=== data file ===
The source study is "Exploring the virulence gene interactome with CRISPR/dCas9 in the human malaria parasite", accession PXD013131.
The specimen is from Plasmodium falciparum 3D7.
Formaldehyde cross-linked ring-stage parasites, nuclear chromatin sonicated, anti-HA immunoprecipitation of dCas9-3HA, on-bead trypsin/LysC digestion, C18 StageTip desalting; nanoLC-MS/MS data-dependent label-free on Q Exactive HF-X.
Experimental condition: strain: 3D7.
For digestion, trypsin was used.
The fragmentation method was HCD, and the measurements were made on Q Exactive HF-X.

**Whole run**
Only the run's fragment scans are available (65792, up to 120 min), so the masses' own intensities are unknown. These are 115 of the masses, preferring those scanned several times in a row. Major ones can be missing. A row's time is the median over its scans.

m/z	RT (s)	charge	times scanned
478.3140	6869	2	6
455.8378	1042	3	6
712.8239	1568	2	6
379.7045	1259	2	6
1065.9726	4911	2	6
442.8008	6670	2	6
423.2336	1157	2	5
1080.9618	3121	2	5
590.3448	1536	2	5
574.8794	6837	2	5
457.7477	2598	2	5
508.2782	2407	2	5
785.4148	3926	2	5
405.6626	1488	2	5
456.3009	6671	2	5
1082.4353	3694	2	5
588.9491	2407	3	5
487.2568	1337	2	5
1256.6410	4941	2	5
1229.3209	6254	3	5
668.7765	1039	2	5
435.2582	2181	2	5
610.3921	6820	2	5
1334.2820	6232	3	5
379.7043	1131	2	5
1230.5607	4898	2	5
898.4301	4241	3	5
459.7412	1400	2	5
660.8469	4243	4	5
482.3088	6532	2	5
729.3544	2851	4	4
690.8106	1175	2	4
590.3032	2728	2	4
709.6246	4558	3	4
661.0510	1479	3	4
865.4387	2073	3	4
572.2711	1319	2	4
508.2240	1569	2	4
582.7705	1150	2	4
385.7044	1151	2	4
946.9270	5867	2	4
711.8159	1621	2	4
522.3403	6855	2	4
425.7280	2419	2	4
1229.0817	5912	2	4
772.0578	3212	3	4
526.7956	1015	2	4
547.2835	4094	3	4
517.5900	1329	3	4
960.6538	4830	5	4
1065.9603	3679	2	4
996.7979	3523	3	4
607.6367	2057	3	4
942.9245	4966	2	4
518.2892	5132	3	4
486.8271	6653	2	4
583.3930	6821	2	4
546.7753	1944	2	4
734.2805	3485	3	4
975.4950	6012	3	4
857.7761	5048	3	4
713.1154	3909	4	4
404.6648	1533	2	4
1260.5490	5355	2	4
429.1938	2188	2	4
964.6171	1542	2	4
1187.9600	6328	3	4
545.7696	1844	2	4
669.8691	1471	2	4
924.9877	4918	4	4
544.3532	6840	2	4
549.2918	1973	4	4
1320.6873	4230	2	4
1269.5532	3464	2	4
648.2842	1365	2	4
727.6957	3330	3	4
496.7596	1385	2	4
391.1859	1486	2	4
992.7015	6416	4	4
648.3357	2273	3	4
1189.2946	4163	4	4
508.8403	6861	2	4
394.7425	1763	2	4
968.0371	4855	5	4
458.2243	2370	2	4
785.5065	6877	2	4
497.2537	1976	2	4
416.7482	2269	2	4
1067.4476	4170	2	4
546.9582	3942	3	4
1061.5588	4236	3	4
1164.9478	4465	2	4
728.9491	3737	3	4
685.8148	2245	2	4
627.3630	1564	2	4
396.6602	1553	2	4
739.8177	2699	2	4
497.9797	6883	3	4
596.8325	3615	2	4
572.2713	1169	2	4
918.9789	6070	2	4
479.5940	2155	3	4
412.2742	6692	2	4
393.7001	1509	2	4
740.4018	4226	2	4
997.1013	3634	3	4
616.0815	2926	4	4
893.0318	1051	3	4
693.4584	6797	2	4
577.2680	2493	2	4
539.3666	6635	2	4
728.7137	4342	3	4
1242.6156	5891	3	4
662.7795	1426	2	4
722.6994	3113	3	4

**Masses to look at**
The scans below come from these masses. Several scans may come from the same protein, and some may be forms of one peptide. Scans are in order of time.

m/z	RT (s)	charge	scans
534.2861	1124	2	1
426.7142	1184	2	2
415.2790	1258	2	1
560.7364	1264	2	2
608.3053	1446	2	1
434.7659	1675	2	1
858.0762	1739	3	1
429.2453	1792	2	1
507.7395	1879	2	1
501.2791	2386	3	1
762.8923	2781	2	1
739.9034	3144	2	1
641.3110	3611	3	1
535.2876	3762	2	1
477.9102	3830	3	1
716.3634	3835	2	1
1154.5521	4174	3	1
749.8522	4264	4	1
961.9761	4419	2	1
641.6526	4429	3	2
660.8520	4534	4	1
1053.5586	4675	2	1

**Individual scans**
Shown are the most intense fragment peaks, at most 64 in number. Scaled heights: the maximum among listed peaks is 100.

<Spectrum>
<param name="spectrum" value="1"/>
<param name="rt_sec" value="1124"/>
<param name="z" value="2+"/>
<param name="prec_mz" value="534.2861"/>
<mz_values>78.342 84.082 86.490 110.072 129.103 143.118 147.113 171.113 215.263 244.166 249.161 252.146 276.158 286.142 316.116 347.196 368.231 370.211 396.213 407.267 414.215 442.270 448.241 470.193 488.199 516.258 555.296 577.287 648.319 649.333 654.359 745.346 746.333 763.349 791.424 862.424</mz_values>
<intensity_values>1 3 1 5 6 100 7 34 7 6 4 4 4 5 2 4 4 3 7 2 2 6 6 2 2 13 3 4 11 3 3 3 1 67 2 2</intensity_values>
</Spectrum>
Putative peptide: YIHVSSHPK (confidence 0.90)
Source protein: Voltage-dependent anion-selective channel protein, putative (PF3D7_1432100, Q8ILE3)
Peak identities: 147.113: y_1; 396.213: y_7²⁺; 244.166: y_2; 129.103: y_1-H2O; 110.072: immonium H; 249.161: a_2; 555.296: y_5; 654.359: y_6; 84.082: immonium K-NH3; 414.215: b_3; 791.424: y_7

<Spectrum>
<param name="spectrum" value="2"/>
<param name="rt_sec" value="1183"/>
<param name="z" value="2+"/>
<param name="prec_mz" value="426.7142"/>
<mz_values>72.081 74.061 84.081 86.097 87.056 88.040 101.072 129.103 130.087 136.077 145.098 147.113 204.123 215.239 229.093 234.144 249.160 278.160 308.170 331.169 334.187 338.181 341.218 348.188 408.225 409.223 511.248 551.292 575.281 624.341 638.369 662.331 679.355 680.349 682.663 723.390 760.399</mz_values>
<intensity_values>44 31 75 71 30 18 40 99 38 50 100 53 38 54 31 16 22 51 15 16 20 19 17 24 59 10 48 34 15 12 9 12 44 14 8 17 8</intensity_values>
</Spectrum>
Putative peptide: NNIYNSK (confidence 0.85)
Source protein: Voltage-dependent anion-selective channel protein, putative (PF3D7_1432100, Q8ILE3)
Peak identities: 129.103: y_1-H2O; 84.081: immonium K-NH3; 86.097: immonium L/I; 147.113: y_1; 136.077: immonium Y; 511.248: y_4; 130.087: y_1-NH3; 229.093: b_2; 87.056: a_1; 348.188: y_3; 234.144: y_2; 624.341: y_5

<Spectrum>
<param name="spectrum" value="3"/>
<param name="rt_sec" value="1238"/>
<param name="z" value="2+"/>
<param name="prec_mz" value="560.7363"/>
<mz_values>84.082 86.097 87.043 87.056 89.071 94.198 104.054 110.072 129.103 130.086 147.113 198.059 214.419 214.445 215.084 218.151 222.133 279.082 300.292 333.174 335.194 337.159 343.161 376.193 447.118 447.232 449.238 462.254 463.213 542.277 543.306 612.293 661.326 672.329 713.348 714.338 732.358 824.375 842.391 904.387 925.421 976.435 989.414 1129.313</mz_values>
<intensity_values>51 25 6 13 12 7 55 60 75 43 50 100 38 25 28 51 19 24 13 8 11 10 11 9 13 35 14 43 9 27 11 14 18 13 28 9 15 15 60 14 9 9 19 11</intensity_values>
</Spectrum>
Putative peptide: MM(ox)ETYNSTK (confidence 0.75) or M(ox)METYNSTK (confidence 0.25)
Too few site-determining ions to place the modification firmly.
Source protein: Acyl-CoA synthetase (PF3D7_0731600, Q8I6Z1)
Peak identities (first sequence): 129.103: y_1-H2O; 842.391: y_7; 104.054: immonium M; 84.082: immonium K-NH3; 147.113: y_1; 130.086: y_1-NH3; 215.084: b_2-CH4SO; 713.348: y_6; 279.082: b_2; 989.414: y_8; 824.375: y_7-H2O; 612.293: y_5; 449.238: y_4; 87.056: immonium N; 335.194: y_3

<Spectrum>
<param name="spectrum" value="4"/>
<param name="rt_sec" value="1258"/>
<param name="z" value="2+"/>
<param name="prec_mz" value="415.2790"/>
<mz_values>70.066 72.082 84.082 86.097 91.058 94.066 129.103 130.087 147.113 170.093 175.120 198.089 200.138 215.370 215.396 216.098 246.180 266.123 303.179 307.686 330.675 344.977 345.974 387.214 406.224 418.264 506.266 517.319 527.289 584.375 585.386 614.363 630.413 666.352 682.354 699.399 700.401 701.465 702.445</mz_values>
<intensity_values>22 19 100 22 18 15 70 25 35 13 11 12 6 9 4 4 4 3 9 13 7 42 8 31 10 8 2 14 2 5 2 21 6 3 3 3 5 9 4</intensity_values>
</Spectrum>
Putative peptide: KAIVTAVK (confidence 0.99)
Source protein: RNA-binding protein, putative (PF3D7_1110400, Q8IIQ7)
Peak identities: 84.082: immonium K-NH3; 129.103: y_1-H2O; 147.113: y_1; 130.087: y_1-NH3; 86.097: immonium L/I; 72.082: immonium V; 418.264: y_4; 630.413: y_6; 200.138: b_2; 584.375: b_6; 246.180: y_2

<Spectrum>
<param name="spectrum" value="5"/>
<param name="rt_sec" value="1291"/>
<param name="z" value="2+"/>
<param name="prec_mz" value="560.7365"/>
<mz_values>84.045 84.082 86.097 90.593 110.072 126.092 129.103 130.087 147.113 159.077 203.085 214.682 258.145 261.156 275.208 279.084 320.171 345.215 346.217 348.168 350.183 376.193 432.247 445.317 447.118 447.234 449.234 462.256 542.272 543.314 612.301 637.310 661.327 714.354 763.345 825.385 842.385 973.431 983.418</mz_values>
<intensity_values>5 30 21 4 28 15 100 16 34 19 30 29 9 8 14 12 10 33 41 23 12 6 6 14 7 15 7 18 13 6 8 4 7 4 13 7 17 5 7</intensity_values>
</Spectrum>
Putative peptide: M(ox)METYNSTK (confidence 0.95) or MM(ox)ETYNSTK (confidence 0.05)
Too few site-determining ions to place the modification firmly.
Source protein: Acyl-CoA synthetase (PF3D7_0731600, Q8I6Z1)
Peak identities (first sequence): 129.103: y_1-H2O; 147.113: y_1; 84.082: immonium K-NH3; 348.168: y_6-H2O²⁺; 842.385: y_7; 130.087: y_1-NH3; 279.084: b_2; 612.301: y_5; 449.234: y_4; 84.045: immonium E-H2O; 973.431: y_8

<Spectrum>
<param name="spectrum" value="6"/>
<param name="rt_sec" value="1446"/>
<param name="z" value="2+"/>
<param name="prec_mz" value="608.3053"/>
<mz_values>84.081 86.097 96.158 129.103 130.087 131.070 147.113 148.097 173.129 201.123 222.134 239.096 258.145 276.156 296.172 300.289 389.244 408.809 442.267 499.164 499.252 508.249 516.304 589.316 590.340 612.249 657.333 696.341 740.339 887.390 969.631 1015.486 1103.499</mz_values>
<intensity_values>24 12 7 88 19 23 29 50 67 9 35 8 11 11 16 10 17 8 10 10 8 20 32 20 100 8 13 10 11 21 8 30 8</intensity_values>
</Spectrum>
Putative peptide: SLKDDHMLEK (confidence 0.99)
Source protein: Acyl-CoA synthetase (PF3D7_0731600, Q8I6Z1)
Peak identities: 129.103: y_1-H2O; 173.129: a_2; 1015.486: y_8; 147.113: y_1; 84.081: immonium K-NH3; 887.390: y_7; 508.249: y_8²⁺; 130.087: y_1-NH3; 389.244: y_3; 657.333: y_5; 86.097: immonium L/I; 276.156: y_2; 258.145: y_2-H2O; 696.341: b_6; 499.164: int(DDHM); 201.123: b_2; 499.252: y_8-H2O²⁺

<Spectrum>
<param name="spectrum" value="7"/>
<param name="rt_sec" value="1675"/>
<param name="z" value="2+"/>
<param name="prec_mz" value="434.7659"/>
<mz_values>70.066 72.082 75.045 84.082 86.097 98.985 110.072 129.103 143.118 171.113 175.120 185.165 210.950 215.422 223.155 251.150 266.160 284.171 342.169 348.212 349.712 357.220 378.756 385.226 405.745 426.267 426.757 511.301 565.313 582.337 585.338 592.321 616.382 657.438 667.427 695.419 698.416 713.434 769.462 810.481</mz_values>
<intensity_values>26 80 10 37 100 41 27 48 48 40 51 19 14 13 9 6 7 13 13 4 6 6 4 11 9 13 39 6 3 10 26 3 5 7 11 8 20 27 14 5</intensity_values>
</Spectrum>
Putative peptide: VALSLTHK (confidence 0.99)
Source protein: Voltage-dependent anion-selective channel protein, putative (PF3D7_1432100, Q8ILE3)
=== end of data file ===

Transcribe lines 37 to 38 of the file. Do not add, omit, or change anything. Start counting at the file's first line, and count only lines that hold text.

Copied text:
459.7412	1400	2	5
660.8469	4243	4	5